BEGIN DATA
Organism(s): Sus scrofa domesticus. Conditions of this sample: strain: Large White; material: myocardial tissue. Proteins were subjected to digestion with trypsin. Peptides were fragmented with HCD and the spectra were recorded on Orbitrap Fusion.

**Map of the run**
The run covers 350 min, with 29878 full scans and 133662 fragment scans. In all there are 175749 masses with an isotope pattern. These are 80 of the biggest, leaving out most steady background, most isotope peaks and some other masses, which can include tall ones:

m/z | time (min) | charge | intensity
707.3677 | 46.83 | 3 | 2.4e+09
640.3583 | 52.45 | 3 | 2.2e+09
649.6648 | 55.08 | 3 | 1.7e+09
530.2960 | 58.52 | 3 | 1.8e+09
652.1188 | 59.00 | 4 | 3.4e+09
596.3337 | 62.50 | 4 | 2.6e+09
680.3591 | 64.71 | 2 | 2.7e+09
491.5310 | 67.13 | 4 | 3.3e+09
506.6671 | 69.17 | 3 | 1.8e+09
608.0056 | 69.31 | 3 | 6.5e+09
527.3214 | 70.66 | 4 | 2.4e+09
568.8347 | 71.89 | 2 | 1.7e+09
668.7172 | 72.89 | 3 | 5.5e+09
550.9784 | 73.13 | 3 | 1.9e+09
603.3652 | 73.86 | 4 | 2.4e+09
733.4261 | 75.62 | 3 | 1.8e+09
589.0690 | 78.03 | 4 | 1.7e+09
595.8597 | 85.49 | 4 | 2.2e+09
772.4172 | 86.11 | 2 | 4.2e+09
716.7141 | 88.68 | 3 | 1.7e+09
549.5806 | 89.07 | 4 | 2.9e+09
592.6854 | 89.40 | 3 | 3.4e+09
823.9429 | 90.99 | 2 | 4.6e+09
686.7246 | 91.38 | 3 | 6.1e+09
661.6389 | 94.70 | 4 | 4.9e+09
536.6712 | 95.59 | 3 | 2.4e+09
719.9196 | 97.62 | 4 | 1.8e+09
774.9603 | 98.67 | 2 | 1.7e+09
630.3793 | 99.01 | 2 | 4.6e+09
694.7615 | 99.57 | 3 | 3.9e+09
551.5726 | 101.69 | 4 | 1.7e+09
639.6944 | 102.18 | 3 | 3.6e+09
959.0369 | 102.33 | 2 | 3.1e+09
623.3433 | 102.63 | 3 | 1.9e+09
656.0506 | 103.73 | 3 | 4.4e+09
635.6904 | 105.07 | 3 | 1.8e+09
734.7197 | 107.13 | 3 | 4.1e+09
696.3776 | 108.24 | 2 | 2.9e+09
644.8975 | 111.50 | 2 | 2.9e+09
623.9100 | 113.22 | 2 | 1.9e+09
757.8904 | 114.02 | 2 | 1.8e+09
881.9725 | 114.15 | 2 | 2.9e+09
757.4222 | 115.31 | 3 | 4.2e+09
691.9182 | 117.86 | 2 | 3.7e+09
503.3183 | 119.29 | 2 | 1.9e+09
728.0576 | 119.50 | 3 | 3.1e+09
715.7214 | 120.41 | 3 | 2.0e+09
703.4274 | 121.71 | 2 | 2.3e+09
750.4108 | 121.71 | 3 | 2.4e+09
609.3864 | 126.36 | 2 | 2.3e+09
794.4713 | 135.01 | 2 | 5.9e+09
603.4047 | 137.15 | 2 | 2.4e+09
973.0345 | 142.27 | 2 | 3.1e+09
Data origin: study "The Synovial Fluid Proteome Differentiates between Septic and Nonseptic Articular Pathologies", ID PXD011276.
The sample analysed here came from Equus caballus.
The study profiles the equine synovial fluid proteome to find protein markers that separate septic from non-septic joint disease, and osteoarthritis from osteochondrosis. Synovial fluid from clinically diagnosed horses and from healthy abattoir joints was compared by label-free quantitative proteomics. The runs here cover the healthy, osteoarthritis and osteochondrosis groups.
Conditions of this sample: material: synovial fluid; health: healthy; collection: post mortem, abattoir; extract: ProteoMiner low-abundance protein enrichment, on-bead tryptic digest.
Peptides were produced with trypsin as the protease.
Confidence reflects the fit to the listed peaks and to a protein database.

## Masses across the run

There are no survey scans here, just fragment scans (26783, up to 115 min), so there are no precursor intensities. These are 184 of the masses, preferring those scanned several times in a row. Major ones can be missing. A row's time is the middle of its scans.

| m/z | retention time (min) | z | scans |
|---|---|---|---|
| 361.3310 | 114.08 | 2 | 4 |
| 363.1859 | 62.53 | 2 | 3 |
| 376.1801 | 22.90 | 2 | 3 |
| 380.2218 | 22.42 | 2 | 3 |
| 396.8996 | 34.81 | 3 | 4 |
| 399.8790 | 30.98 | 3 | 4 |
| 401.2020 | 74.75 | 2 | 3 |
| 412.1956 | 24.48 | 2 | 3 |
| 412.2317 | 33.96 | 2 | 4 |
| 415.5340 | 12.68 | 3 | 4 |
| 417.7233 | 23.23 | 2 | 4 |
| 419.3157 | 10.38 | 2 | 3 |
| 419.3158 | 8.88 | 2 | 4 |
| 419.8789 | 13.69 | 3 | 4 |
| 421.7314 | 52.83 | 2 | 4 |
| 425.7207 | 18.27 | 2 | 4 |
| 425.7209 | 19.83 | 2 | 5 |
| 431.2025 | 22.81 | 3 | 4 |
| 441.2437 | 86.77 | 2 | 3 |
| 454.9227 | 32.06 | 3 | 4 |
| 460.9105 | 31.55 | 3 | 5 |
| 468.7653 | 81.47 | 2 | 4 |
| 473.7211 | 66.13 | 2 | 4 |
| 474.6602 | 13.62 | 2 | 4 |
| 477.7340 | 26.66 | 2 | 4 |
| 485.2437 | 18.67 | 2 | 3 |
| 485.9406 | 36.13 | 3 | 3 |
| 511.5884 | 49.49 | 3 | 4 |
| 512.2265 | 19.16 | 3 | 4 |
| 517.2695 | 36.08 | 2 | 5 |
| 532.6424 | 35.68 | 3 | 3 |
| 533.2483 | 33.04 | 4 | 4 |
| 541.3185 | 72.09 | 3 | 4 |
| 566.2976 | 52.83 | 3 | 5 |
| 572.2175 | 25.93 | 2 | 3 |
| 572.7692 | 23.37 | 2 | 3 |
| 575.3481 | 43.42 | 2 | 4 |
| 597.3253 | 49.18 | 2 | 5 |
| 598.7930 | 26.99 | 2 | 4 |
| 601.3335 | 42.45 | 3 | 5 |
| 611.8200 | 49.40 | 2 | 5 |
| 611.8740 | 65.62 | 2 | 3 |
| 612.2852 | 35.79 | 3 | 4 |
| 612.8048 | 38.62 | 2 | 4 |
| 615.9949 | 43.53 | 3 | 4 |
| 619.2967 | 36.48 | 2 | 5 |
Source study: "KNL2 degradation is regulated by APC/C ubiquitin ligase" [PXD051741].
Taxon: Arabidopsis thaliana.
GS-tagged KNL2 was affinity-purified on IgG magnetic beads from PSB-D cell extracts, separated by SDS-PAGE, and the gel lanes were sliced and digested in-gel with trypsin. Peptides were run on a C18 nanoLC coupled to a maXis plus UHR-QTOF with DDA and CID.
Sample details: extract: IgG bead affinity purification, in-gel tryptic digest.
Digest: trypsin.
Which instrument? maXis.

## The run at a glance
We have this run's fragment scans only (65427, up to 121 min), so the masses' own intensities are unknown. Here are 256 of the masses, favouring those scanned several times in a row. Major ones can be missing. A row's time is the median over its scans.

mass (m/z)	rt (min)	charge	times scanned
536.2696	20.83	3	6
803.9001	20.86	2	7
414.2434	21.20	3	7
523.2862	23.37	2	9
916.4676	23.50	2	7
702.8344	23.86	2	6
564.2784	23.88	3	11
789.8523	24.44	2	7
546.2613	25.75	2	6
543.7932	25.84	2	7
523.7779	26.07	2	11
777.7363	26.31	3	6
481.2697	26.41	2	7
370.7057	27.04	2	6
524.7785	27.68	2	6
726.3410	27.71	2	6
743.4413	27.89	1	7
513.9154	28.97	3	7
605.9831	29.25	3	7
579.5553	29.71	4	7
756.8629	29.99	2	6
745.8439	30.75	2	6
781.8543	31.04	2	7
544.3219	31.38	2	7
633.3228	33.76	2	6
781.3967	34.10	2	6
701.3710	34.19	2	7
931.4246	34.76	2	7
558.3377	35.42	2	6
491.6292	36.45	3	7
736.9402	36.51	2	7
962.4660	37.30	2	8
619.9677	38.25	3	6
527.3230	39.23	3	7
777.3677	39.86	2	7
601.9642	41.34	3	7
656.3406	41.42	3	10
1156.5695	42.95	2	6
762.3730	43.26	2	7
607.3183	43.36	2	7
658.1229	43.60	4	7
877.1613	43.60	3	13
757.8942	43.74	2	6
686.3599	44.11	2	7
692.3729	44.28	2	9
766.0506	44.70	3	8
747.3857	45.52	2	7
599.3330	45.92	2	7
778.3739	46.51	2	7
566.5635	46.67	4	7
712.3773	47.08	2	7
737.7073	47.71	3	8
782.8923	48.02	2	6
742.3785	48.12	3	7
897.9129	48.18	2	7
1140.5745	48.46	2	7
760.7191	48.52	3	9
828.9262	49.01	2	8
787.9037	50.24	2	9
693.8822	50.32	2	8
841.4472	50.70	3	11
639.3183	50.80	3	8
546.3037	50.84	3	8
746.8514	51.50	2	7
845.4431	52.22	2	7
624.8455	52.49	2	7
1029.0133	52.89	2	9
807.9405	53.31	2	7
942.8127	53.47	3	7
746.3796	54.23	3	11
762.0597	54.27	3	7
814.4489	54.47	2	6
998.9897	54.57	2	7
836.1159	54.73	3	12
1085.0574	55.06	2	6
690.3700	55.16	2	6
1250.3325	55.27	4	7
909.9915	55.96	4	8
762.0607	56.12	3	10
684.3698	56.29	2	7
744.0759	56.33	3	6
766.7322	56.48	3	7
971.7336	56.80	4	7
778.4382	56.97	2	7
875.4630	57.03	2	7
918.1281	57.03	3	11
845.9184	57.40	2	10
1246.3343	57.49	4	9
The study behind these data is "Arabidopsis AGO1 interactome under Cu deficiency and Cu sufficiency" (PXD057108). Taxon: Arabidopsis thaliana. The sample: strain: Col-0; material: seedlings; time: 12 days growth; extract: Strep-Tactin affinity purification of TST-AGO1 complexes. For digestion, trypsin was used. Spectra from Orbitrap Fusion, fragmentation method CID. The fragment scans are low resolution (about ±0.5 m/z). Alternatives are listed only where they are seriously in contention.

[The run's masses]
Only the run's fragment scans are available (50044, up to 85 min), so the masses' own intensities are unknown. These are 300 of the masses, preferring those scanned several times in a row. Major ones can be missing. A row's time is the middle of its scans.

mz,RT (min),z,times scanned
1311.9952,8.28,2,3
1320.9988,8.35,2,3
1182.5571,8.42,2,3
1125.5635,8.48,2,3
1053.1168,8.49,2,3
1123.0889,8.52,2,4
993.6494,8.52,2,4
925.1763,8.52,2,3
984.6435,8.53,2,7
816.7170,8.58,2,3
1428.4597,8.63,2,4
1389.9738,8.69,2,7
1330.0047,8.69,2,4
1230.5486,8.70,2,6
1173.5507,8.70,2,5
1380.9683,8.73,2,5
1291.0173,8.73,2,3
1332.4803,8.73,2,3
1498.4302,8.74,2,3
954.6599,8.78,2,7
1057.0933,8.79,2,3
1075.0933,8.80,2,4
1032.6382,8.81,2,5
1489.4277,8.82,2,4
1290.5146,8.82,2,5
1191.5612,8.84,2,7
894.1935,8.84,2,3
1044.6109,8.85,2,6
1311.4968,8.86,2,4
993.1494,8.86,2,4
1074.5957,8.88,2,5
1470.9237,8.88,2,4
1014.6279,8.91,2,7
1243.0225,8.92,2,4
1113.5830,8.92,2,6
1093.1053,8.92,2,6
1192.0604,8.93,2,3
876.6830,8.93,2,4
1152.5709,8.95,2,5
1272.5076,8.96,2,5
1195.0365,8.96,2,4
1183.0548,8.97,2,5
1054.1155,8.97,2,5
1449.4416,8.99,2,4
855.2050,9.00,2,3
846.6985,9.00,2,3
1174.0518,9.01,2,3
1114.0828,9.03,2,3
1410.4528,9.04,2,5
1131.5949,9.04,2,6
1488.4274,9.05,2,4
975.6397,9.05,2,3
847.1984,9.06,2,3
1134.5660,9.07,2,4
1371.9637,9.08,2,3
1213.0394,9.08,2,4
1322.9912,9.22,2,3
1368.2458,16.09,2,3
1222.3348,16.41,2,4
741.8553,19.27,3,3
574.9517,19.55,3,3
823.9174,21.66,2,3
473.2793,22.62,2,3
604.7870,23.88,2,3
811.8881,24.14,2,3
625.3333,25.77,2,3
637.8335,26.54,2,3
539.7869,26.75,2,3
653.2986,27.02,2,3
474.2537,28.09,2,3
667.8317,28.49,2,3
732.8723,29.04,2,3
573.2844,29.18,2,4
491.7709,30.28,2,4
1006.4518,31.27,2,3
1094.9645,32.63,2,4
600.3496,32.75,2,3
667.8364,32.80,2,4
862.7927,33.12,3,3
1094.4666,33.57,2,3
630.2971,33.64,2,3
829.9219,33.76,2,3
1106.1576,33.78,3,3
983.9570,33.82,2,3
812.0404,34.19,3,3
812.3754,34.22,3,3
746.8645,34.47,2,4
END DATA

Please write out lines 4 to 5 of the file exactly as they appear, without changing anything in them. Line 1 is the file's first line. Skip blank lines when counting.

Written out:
m/z | time (min) | charge | intensity
707.3677 | 46.83 | 3 | 2.4e+09